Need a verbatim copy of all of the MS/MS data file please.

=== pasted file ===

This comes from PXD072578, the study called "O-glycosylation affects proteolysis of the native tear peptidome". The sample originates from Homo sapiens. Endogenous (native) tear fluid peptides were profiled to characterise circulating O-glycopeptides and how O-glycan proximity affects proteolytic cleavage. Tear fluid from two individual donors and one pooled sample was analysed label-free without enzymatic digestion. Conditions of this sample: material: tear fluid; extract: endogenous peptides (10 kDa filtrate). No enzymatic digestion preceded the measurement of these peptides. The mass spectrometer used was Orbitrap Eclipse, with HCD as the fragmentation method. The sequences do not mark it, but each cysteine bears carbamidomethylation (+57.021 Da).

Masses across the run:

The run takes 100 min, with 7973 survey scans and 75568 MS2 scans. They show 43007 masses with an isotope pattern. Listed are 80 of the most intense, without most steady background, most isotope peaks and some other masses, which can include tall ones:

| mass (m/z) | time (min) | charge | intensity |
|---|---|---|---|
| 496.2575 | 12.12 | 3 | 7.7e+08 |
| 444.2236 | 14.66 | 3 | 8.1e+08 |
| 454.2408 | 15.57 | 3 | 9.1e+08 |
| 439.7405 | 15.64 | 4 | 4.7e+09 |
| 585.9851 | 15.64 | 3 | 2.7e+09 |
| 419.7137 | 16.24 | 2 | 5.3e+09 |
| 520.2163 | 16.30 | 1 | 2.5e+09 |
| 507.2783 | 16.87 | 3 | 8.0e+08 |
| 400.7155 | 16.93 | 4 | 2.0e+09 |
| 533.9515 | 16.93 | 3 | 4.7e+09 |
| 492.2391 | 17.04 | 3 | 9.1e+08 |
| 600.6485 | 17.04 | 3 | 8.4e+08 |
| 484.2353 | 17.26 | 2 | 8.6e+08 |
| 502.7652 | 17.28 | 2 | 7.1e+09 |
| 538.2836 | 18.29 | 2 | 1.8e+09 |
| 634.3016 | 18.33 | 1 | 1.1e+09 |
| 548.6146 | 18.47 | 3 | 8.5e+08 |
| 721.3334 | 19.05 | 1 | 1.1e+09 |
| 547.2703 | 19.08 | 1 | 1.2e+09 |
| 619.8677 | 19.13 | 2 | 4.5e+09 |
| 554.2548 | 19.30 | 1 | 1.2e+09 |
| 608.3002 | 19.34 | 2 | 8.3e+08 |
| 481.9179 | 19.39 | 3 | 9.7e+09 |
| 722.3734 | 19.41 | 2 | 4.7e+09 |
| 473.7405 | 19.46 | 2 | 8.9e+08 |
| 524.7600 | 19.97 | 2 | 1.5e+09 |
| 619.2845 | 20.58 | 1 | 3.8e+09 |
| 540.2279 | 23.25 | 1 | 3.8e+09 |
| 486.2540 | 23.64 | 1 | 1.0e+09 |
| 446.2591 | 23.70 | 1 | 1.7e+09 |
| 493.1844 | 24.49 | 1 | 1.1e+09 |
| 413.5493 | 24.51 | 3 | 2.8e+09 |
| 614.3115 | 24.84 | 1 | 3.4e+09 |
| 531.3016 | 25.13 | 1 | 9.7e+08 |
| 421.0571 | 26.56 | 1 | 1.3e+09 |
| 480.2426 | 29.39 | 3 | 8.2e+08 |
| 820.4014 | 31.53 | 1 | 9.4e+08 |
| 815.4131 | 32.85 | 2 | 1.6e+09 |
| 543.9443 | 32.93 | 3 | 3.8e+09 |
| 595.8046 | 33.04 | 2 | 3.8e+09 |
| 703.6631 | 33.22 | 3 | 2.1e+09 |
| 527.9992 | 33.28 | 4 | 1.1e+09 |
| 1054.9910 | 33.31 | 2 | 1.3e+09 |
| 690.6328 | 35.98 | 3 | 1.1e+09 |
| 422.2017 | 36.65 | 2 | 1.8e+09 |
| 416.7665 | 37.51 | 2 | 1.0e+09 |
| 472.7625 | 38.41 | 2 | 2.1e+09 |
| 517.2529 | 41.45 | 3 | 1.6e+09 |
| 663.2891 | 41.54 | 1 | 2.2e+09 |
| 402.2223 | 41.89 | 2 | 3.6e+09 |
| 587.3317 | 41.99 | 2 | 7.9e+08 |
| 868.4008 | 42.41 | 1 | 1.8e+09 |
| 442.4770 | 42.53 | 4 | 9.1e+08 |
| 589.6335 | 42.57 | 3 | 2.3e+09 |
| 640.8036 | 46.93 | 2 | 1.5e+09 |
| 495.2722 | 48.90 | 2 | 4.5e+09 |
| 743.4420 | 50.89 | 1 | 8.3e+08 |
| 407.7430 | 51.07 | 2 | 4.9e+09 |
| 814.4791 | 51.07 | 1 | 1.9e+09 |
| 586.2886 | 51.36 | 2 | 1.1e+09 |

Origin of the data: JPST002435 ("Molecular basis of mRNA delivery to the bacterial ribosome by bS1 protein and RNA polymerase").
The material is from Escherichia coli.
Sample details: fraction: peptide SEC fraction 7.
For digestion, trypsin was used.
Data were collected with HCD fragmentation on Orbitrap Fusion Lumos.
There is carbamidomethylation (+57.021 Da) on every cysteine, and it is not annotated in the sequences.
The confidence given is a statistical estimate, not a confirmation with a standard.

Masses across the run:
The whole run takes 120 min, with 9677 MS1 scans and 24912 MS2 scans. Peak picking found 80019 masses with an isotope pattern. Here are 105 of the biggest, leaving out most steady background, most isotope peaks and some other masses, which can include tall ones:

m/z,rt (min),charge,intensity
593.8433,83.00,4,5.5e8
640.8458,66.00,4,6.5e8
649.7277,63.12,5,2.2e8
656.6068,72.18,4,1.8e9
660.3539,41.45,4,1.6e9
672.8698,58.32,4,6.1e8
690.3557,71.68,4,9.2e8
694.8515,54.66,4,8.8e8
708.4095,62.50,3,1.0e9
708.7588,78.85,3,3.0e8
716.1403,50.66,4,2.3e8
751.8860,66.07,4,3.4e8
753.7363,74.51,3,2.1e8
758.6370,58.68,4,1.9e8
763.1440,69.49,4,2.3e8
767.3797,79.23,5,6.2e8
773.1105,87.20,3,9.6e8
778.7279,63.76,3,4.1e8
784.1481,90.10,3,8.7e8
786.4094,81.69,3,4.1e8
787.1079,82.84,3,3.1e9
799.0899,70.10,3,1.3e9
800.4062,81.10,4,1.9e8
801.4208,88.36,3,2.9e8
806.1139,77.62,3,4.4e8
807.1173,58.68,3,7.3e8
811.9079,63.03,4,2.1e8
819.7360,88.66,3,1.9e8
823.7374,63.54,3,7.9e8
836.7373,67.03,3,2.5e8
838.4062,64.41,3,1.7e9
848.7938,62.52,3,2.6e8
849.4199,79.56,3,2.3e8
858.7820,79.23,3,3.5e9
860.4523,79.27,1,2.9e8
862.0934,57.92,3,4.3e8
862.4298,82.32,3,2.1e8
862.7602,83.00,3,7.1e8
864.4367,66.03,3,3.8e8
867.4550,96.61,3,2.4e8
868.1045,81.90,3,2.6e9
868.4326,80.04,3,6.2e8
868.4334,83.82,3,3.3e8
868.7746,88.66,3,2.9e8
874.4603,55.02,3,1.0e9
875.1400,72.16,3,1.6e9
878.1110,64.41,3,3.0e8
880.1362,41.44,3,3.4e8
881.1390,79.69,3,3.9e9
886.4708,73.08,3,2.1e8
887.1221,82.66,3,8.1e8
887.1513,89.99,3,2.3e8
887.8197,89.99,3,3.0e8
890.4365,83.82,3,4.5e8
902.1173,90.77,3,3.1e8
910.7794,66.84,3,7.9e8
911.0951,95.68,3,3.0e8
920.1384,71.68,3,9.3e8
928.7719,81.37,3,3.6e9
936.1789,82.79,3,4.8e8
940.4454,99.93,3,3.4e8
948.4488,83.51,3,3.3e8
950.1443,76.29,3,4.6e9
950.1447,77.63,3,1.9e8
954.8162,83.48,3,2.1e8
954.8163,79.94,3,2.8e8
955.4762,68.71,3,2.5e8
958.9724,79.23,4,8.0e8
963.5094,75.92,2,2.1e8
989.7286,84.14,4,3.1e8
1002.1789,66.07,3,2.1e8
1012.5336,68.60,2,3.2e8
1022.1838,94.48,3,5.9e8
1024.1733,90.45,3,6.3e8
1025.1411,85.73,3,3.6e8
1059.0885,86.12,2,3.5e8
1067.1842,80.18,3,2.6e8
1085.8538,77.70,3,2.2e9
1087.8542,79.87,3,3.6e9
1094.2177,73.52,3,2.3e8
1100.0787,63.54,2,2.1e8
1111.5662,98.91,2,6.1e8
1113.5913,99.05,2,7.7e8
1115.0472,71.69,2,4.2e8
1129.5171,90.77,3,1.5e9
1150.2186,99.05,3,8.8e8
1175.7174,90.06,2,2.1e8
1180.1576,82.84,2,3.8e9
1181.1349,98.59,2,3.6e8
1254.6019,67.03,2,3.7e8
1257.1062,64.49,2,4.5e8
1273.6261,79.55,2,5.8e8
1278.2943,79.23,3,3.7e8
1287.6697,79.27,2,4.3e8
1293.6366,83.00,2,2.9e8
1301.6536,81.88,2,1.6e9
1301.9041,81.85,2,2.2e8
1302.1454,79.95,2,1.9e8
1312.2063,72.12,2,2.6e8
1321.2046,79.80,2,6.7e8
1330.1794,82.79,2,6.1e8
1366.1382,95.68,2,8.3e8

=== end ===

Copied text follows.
This comes from PXD072578, the study called "O-glycosylation affects proteolysis of the native tear peptidome". The sample originates from Homo sapiens. Endogenous (native) tear fluid peptides were profiled to characterise circulating O-glycopeptides and how O-glycan proximity affects proteolytic cleavage. Tear fluid from two individual donors and one pooled sample was analysed label-free without enzymatic digestion. Conditions of this sample: material: tear fluid; extract: endogenous peptides (10 kDa filtrate). No enzymatic digestion preceded the measurement of these peptides. The mass spectrometer used was Orbitrap Eclipse, with HCD as the fragmentation method. The sequences do not mark it, but each cysteine bears carbamidomethylation (+57.021 Da).

Masses across the run:

The run takes 100 min, with 7973 survey scans and 75568 MS2 scans. They show 43007 masses with an isotope pattern. Listed are 80 of the most intense, without most steady background, most isotope peaks and some other masses, which can include tall ones:

| mass (m/z) | time (min) | charge | intensity |
|---|---|---|---|
| 496.2575 | 12.12 | 3 | 7.7e+08 |
| 444.2236 | 14.66 | 3 | 8.1e+08 |
| 454.2408 | 15.57 | 3 | 9.1e+08 |
| 439.7405 | 15.64 | 4 | 4.7e+09 |
| 585.9851 | 15.64 | 3 | 2.7e+09 |
| 419.7137 | 16.24 | 2 | 5.3e+09 |
| 520.2163 | 16.30 | 1 | 2.5e+09 |
| 507.2783 | 16.87 | 3 | 8.0e+08 |
| 400.7155 | 16.93 | 4 | 2.0e+09 |
| 533.9515 | 16.93 | 3 | 4.7e+09 |
| 492.2391 | 17.04 | 3 | 9.1e+08 |
| 600.6485 | 17.04 | 3 | 8.4e+08 |
| 484.2353 | 17.26 | 2 | 8.6e+08 |
| 502.7652 | 17.28 | 2 | 7.1e+09 |
| 538.2836 | 18.29 | 2 | 1.8e+09 |
| 634.3016 | 18.33 | 1 | 1.1e+09 |
| 548.6146 | 18.47 | 3 | 8.5e+08 |
| 721.3334 | 19.05 | 1 | 1.1e+09 |
| 547.2703 | 19.08 | 1 | 1.2e+09 |
| 619.8677 | 19.13 | 2 | 4.5e+09 |
| 554.2548 | 19.30 | 1 | 1.2e+09 |
| 608.3002 | 19.34 | 2 | 8.3e+08 |
| 481.9179 | 19.39 | 3 | 9.7e+09 |
| 722.3734 | 19.41 | 2 | 4.7e+09 |
| 473.7405 | 19.46 | 2 | 8.9e+08 |
| 524.7600 | 19.97 | 2 | 1.5e+09 |
| 619.2845 | 20.58 | 1 | 3.8e+09 |
| 540.2279 | 23.25 | 1 | 3.8e+09 |
| 486.2540 | 23.64 | 1 | 1.0e+09 |
| 446.2591 | 23.70 | 1 | 1.7e+09 |
| 493.1844 | 24.49 | 1 | 1.1e+09 |
| 413.5493 | 24.51 | 3 | 2.8e+09 |
| 614.3115 | 24.84 | 1 | 3.4e+09 |
| 531.3016 | 25.13 | 1 | 9.7e+08 |
| 421.0571 | 26.56 | 1 | 1.3e+09 |
| 480.2426 | 29.39 | 3 | 8.2e+08 |
| 820.4014 | 31.53 | 1 | 9.4e+08 |
| 815.4131 | 32.85 | 2 | 1.6e+09 |
| 543.9443 | 32.93 | 3 | 3.8e+09 |
| 595.8046 | 33.04 | 2 | 3.8e+09 |
| 703.6631 | 33.22 | 3 | 2.1e+09 |
| 527.9992 | 33.28 | 4 | 1.1e+09 |
| 1054.9910 | 33.31 | 2 | 1.3e+09 |
| 690.6328 | 35.98 | 3 | 1.1e+09 |
| 422.2017 | 36.65 | 2 | 1.8e+09 |
| 416.7665 | 37.51 | 2 | 1.0e+09 |
| 472.7625 | 38.41 | 2 | 2.1e+09 |
| 517.2529 | 41.45 | 3 | 1.6e+09 |
| 663.2891 | 41.54 | 1 | 2.2e+09 |
| 402.2223 | 41.89 | 2 | 3.6e+09 |
| 587.3317 | 41.99 | 2 | 7.9e+08 |
| 868.4008 | 42.41 | 1 | 1.8e+09 |
| 442.4770 | 42.53 | 4 | 9.1e+08 |
| 589.6335 | 42.57 | 3 | 2.3e+09 |
| 640.8036 | 46.93 | 2 | 1.5e+09 |
| 495.2722 | 48.90 | 2 | 4.5e+09 |
| 743.4420 | 50.89 | 1 | 8.3e+08 |
| 407.7430 | 51.07 | 2 | 4.9e+09 |
| 814.4791 | 51.07 | 1 | 1.9e+09 |
| 586.2886 | 51.36 | 2 | 1.1e+09 |

Origin of the data: JPST002435 ("Molecular basis of mRNA delivery to the bacterial ribosome by bS1 protein and RNA polymerase").
The material is from Escherichia coli.
Sample details: fraction: peptide SEC fraction 7.
For digestion, trypsin was used.
Data were collected with HCD fragmentation on Orbitrap Fusion Lumos.
There is carbamidomethylation (+57.021 Da) on every cysteine, and it is not annotated in the sequences.
The confidence given is a statistical estimate, not a confirmation with a standard.

Masses across the run:
The whole run takes 120 min, with 9677 MS1 scans and 24912 MS2 scans. Peak picking found 80019 masses with an isotope pattern. Here are 105 of the biggest, leaving out most steady background, most isotope peaks and some other masses, which can include tall ones:

m/z,rt (min),charge,intensity
593.8433,83.00,4,5.5e8
640.8458,66.00,4,6.5e8
649.7277,63.12,5,2.2e8
656.6068,72.18,4,1.8e9
660.3539,41.45,4,1.6e9
672.8698,58.32,4,6.1e8
690.3557,71.68,4,9.2e8
694.8515,54.66,4,8.8e8
708.4095,62.50,3,1.0e9
708.7588,78.85,3,3.0e8
716.1403,50.66,4,2.3e8
751.8860,66.07,4,3.4e8
753.7363,74.51,3,2.1e8
758.6370,58.68,4,1.9e8
763.1440,69.49,4,2.3e8
767.3797,79.23,5,6.2e8
773.1105,87.20,3,9.6e8
778.7279,63.76,3,4.1e8
784.1481,90.10,3,8.7e8
786.4094,81.69,3,4.1e8
787.1079,82.84,3,3.1e9
799.0899,70.10,3,1.3e9
800.4062,81.10,4,1.9e8
801.4208,88.36,3,2.9e8
806.1139,77.62,3,4.4e8
807.1173,58.68,3,7.3e8
811.9079,63.03,4,2.1e8
819.7360,88.66,3,1.9e8
823.7374,63.54,3,7.9e8
836.7373,67.03,3,2.5e8
838.4062,64.41,3,1.7e9
848.7938,62.52,3,2.6e8
849.4199,79.56,3,2.3e8
858.7820,79.23,3,3.5e9
860.4523,79.27,1,2.9e8
862.0934,57.92,3,4.3e8
862.4298,82.32,3,2.1e8
862.7602,83.00,3,7.1e8
864.4367,66.03,3,3.8e8
867.4550,96.61,3,2.4e8
868.1045,81.90,3,2.6e9
868.4326,80.04,3,6.2e8
868.4334,83.82,3,3.3e8
868.7746,88.66,3,2.9e8
874.4603,55.02,3,1.0e9
875.1400,72.16,3,1.6e9
878.1110,64.41,3,3.0e8
880.1362,41.44,3,3.4e8
881.1390,79.69,3,3.9e9
886.4708,73.08,3,2.1e8
887.1221,82.66,3,8.1e8
887.1513,89.99,3,2.3e8
887.8197,89.99,3,3.0e8
890.4365,83.82,3,4.5e8
902.1173,90.77,3,3.1e8
910.7794,66.84,3,7.9e8
911.0951,95.68,3,3.0e8
920.1384,71.68,3,9.3e8
928.7719,81.37,3,3.6e9
936.1789,82.79,3,4.8e8
940.4454,99.93,3,3.4e8
948.4488,83.51,3,3.3e8
950.1443,76.29,3,4.6e9
950.1447,77.63,3,1.9e8
954.8162,83.48,3,2.1e8
954.8163,79.94,3,2.8e8
955.4762,68.71,3,2.5e8
958.9724,79.23,4,8.0e8
963.5094,75.92,2,2.1e8
989.7286,84.14,4,3.1e8
1002.1789,66.07,3,2.1e8
1012.5336,68.60,2,3.2e8
1022.1838,94.48,3,5.9e8
1024.1733,90.45,3,6.3e8
1025.1411,85.73,3,3.6e8
1059.0885,86.12,2,3.5e8
1067.1842,80.18,3,2.6e8
1085.8538,77.70,3,2.2e9
1087.8542,79.87,3,3.6e9
1094.2177,73.52,3,2.3e8
1100.0787,63.54,2,2.1e8
1111.5662,98.91,2,6.1e8
1113.5913,99.05,2,7.7e8
1115.0472,71.69,2,4.2e8
1129.5171,90.77,3,1.5e9
1150.2186,99.05,3,8.8e8
1175.7174,90.06,2,2.1e8
1180.1576,82.84,2,3.8e9
1181.1349,98.59,2,3.6e8
1254.6019,67.03,2,3.7e8
1257.1062,64.49,2,4.5e8
1273.6261,79.55,2,5.8e8
1278.2943,79.23,3,3.7e8
1287.6697,79.27,2,4.3e8
1293.6366,83.00,2,2.9e8
1301.6536,81.88,2,1.6e9
1301.9041,81.85,2,2.2e8
1302.1454,79.95,2,1.9e8
1312.2063,72.12,2,2.6e8
1321.2046,79.80,2,6.7e8
1330.1794,82.79,2,6.1e8
1366.1382,95.68,2,8.3e8